John Marston

John Marston, 1576–1634, English satirist and dramatist, b. Oxfordshire, grad. Oxford, 1594. In accordance with his father's wishes he studied law at Middle Temple, but his interests soon turned to literature. His first published works, a licentious, satiric love poem entitled The Metamorphosis of Pigmalion's Image and The Scourge of Villanie, a volume of coarse verse satires, appeared in 1598. After both these works were burned in 1599 by order of the archbishop of Canterbury, Marston began writing for the stage. His most notable plays are the love story Antonio and Mellida (1599); its sequel, the revenge tragedy Antonio's Revenge (1599); his masterpiece, The Malcontent (1604), a tragicomedy that derides aristocratic behavior; and The Dutch Courtezan (1605), a bitterly anti-female comedy. Marston was involved in the war of the theaters against Ben Jonson from 1599 to 1601, while both playwrights were writing for rival companies of child actors. Later, the two men became friends and collaborated with George Chapman in writing Eastward Ho! (1605). Marston ended his literary career c.1607, and two years later he took holy orders.

See his plays ed. by H. H. Wood (3 vol., 1934–39); his poems ed. by A. Davenport (1961); study by P. J. Finckelpearl (1969).

The Columbia Encyclopedia, 6th ed. Copyright© 2014, The Columbia University Press.

John Marston: Selected full-text books and articles

The Dutch Courtesan By John Marston; Martin L. Wine University of Nebraska (Lincoln campus), 1965
Antonio and Mellida: The First Part By John Marston University of Nebraska (Lincoln campus), 1965
Antonio's Revenge: The Second Part of Antonio and Mellida By John Marston University of Nebraska (Lincoln campus), 1965
The Poems of John Marston By John Marston; Arnold Davenport Liverpool University Press, 1961
Comicall Satyre and Shakespeare's Troilus and Cressida By Oscar James Campbell Adcraft Press, 1938
Librarian’s tip: Chap. VI "John Marston's Early Satire Plays"
Humor in British Literature, from the Middle Ages to the Restoration: A Reference Guide By Don L. E. Nilsen Greenwood Press, 1997
Librarian’s tip: "John Marston (C. 1576-1634)" begins on p. 156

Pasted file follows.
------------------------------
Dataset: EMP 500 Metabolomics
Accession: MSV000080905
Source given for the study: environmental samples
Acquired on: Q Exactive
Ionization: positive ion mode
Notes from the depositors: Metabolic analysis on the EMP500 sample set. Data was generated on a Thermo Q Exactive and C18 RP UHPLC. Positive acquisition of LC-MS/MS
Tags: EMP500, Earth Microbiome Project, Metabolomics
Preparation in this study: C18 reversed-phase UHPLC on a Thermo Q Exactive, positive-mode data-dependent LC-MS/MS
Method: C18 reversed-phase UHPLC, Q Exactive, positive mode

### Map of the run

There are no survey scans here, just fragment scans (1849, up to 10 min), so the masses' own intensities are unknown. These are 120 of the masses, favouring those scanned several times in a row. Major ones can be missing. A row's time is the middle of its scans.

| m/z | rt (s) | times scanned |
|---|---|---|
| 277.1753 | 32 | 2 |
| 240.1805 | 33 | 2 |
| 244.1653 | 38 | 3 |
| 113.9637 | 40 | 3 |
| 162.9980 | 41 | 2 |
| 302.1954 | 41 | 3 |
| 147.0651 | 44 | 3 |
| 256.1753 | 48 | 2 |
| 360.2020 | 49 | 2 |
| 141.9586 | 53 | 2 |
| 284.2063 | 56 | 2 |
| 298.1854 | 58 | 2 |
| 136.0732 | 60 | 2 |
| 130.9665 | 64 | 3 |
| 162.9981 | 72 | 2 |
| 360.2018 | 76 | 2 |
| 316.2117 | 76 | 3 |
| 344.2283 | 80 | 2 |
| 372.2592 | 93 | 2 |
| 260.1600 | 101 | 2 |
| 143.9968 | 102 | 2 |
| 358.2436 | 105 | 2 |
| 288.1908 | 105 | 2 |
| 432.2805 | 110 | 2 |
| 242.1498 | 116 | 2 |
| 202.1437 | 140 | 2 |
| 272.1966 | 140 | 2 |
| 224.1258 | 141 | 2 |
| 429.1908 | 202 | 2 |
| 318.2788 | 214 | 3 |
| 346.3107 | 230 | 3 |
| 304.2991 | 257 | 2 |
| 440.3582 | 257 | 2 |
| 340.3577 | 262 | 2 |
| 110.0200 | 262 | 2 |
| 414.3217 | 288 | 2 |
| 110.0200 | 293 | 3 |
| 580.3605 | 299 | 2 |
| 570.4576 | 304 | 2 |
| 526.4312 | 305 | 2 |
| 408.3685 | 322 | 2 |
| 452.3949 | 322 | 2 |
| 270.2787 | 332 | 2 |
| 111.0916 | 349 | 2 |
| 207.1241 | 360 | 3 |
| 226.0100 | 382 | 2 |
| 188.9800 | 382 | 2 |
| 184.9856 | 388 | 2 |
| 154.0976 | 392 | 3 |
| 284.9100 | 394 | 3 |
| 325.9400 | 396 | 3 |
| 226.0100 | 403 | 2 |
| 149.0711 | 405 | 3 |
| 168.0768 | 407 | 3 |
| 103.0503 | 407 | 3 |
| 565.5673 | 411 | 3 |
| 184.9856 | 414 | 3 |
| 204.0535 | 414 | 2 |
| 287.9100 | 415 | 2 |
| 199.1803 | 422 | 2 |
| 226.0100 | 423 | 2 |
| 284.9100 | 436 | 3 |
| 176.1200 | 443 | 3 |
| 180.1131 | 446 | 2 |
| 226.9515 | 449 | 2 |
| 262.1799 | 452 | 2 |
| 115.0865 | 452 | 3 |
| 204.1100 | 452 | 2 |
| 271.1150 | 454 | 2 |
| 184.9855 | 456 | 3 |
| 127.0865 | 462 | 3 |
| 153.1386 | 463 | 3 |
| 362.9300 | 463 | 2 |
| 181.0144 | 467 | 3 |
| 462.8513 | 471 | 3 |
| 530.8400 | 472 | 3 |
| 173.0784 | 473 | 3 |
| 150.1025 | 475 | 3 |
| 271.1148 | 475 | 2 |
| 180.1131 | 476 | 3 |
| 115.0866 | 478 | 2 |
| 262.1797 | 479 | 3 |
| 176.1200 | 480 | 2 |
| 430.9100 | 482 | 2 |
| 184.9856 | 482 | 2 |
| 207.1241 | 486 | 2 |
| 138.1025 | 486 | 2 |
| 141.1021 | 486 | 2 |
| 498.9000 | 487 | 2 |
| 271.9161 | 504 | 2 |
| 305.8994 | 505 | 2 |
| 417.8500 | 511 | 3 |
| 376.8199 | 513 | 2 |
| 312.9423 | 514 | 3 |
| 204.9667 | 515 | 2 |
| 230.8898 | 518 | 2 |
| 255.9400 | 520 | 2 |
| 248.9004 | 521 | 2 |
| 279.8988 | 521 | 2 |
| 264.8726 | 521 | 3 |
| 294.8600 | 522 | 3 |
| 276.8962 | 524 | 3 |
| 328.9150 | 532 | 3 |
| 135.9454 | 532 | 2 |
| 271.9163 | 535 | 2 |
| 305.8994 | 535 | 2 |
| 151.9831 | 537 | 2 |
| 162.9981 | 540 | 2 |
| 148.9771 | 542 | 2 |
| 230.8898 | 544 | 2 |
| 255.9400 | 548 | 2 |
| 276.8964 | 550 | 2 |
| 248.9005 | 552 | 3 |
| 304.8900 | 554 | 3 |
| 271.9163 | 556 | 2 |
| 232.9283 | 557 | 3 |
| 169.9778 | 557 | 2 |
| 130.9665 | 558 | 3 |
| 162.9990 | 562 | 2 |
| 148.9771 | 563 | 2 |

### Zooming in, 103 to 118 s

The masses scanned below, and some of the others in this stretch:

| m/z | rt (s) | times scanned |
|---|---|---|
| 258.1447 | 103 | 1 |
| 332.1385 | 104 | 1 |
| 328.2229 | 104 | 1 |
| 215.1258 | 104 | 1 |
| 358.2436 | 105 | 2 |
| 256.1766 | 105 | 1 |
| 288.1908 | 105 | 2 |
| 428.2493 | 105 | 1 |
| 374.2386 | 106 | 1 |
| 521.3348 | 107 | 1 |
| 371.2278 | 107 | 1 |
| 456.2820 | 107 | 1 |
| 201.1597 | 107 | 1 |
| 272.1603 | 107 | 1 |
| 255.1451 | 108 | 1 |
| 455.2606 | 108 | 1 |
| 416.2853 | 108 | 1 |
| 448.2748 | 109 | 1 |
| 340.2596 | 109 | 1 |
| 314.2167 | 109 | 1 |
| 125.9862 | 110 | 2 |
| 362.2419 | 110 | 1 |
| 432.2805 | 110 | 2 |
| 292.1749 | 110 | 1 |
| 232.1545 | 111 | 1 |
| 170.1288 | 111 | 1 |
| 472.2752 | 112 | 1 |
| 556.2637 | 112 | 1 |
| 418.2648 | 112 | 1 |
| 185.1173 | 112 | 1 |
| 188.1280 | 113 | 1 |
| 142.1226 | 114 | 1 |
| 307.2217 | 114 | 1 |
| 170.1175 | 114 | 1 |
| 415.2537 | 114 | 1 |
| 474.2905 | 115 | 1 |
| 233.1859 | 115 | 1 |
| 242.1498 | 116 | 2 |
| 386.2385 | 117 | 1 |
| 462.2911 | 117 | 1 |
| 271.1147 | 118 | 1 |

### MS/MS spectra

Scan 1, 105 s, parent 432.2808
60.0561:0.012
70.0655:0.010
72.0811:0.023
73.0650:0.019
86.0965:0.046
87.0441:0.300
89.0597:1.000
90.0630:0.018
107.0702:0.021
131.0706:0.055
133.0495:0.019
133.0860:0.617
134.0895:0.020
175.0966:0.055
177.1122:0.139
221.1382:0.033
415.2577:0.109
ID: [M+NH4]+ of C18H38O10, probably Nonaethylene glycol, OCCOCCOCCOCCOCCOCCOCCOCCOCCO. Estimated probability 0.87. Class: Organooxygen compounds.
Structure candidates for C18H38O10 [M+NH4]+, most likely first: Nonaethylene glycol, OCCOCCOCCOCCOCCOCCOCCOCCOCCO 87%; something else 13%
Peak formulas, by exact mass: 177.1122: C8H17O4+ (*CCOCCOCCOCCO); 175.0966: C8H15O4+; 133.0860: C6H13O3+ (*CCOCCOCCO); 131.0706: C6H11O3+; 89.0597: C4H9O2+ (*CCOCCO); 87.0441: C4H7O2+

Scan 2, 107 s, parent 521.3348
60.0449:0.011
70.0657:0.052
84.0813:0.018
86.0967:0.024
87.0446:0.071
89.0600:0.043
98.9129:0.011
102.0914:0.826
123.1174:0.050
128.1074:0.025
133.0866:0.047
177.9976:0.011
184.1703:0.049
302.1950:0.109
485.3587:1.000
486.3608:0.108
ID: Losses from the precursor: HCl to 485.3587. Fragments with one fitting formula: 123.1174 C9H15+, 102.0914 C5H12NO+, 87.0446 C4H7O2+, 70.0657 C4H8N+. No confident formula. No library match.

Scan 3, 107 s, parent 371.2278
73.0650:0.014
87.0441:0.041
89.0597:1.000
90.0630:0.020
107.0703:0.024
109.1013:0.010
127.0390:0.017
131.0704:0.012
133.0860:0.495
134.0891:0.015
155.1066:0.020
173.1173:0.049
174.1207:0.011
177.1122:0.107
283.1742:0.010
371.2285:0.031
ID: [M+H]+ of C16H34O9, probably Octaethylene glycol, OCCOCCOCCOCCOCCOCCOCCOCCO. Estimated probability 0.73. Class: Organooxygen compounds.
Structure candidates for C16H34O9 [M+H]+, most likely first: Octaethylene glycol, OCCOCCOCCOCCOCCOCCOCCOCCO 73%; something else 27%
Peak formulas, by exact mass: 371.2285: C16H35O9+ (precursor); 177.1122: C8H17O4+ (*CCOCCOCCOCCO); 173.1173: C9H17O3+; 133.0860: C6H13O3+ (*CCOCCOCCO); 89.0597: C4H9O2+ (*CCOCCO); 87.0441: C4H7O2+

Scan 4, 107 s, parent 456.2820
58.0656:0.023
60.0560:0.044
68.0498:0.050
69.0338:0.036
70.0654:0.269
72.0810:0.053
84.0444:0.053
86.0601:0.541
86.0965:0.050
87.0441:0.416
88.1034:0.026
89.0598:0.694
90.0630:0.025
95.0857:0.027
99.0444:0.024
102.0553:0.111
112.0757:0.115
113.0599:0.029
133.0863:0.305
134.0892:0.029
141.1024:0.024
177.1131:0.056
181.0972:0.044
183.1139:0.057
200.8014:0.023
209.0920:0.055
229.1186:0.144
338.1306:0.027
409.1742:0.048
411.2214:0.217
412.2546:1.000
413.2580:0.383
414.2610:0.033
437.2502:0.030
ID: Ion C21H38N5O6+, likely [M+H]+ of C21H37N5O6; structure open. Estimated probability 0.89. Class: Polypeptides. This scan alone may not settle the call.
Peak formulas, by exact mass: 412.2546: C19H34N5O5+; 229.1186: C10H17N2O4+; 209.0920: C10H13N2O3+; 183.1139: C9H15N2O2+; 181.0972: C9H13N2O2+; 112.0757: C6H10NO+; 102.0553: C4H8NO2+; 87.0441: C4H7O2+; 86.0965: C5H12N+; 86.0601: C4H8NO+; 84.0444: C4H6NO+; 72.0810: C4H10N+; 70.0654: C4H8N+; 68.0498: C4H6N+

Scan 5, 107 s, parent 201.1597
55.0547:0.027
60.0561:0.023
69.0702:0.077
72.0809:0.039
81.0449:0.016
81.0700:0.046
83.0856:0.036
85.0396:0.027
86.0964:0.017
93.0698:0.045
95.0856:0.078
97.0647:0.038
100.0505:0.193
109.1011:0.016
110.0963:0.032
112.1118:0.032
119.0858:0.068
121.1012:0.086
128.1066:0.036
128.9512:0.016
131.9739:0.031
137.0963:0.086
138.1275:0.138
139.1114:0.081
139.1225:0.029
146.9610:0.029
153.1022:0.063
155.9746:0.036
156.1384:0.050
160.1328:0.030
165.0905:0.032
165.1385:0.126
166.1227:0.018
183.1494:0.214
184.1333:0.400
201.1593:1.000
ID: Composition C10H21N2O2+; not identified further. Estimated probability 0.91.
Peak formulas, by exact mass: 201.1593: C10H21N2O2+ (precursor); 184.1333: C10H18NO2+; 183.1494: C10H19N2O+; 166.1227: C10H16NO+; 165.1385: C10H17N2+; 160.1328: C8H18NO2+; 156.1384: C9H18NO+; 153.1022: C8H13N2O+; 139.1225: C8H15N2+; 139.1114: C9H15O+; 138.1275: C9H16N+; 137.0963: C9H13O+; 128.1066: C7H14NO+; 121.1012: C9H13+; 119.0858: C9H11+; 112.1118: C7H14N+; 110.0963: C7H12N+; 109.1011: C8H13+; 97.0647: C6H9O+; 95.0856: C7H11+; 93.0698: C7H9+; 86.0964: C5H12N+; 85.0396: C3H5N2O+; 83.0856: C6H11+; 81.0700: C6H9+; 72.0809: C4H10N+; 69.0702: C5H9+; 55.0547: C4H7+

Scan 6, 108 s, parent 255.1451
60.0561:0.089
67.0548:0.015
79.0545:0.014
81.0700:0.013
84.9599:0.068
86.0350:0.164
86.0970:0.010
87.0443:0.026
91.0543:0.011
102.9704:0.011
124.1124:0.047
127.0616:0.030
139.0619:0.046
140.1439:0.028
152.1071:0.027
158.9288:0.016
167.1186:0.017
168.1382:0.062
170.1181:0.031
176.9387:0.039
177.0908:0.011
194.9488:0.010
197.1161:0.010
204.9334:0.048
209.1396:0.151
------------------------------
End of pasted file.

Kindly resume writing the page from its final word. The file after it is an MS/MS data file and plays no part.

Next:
Jacobean Theatre By Edward Arnold, 1960
Librarian’s tip: Chap. IV "English Folly and Italian Vice: The Moral Landscape of John Marston"
Prostitution in Elizabethan and Jacobean Comedy By Anne M. Haselkorn Whitston, 1983
Librarian’s tip: "John Marston: The Dutch Courtesan" begins on p. 56
An Introduction to Stuart Drama By Frederick S. Boas Oxford University Press, 1946
Librarian’s tip: Chap. VI "John Marston - Thomas Dekker: Melodrama and Civic Comedy"
The Rhetoric of the Body from Ovid to Shakespeare By Lynn Enterline Cambridge University Press, 2000
Librarian’s tip: Chap. 4 "'Be Not Obsceane though Wanton': Marston's Metamorphosis of Pigmalion's Image"
Writing and Revenge: John Marston's Histriomastix By Bednarz, James P Comparative Drama, Spring-Summer 2002
Temporizing as Pyrrhonizing in Marston's the Malcontent By Hamlin, William M Comparative Drama, Vol. 34, No. 3, Fall 2000
The Jacobean Drama: An Interpretation By U. M. Ellis-Fermor Methuen, 1936
Librarian’s tip: Chap. IV "John Marston"
Playing Companies and Commerce in Shakespeare's Time By Roslyn Lander Knutson Cambridge University Press, 2001
Librarian’s tip: Chap. 4 "Histrio-Mastix and Company Commerce"
Looking for a topic idea? Use Questia's Topic Generator
Author Advanced search

Oops!

An unknown error has occurred. Please click the button below to reload the page. If the problem persists, please try again in a little while.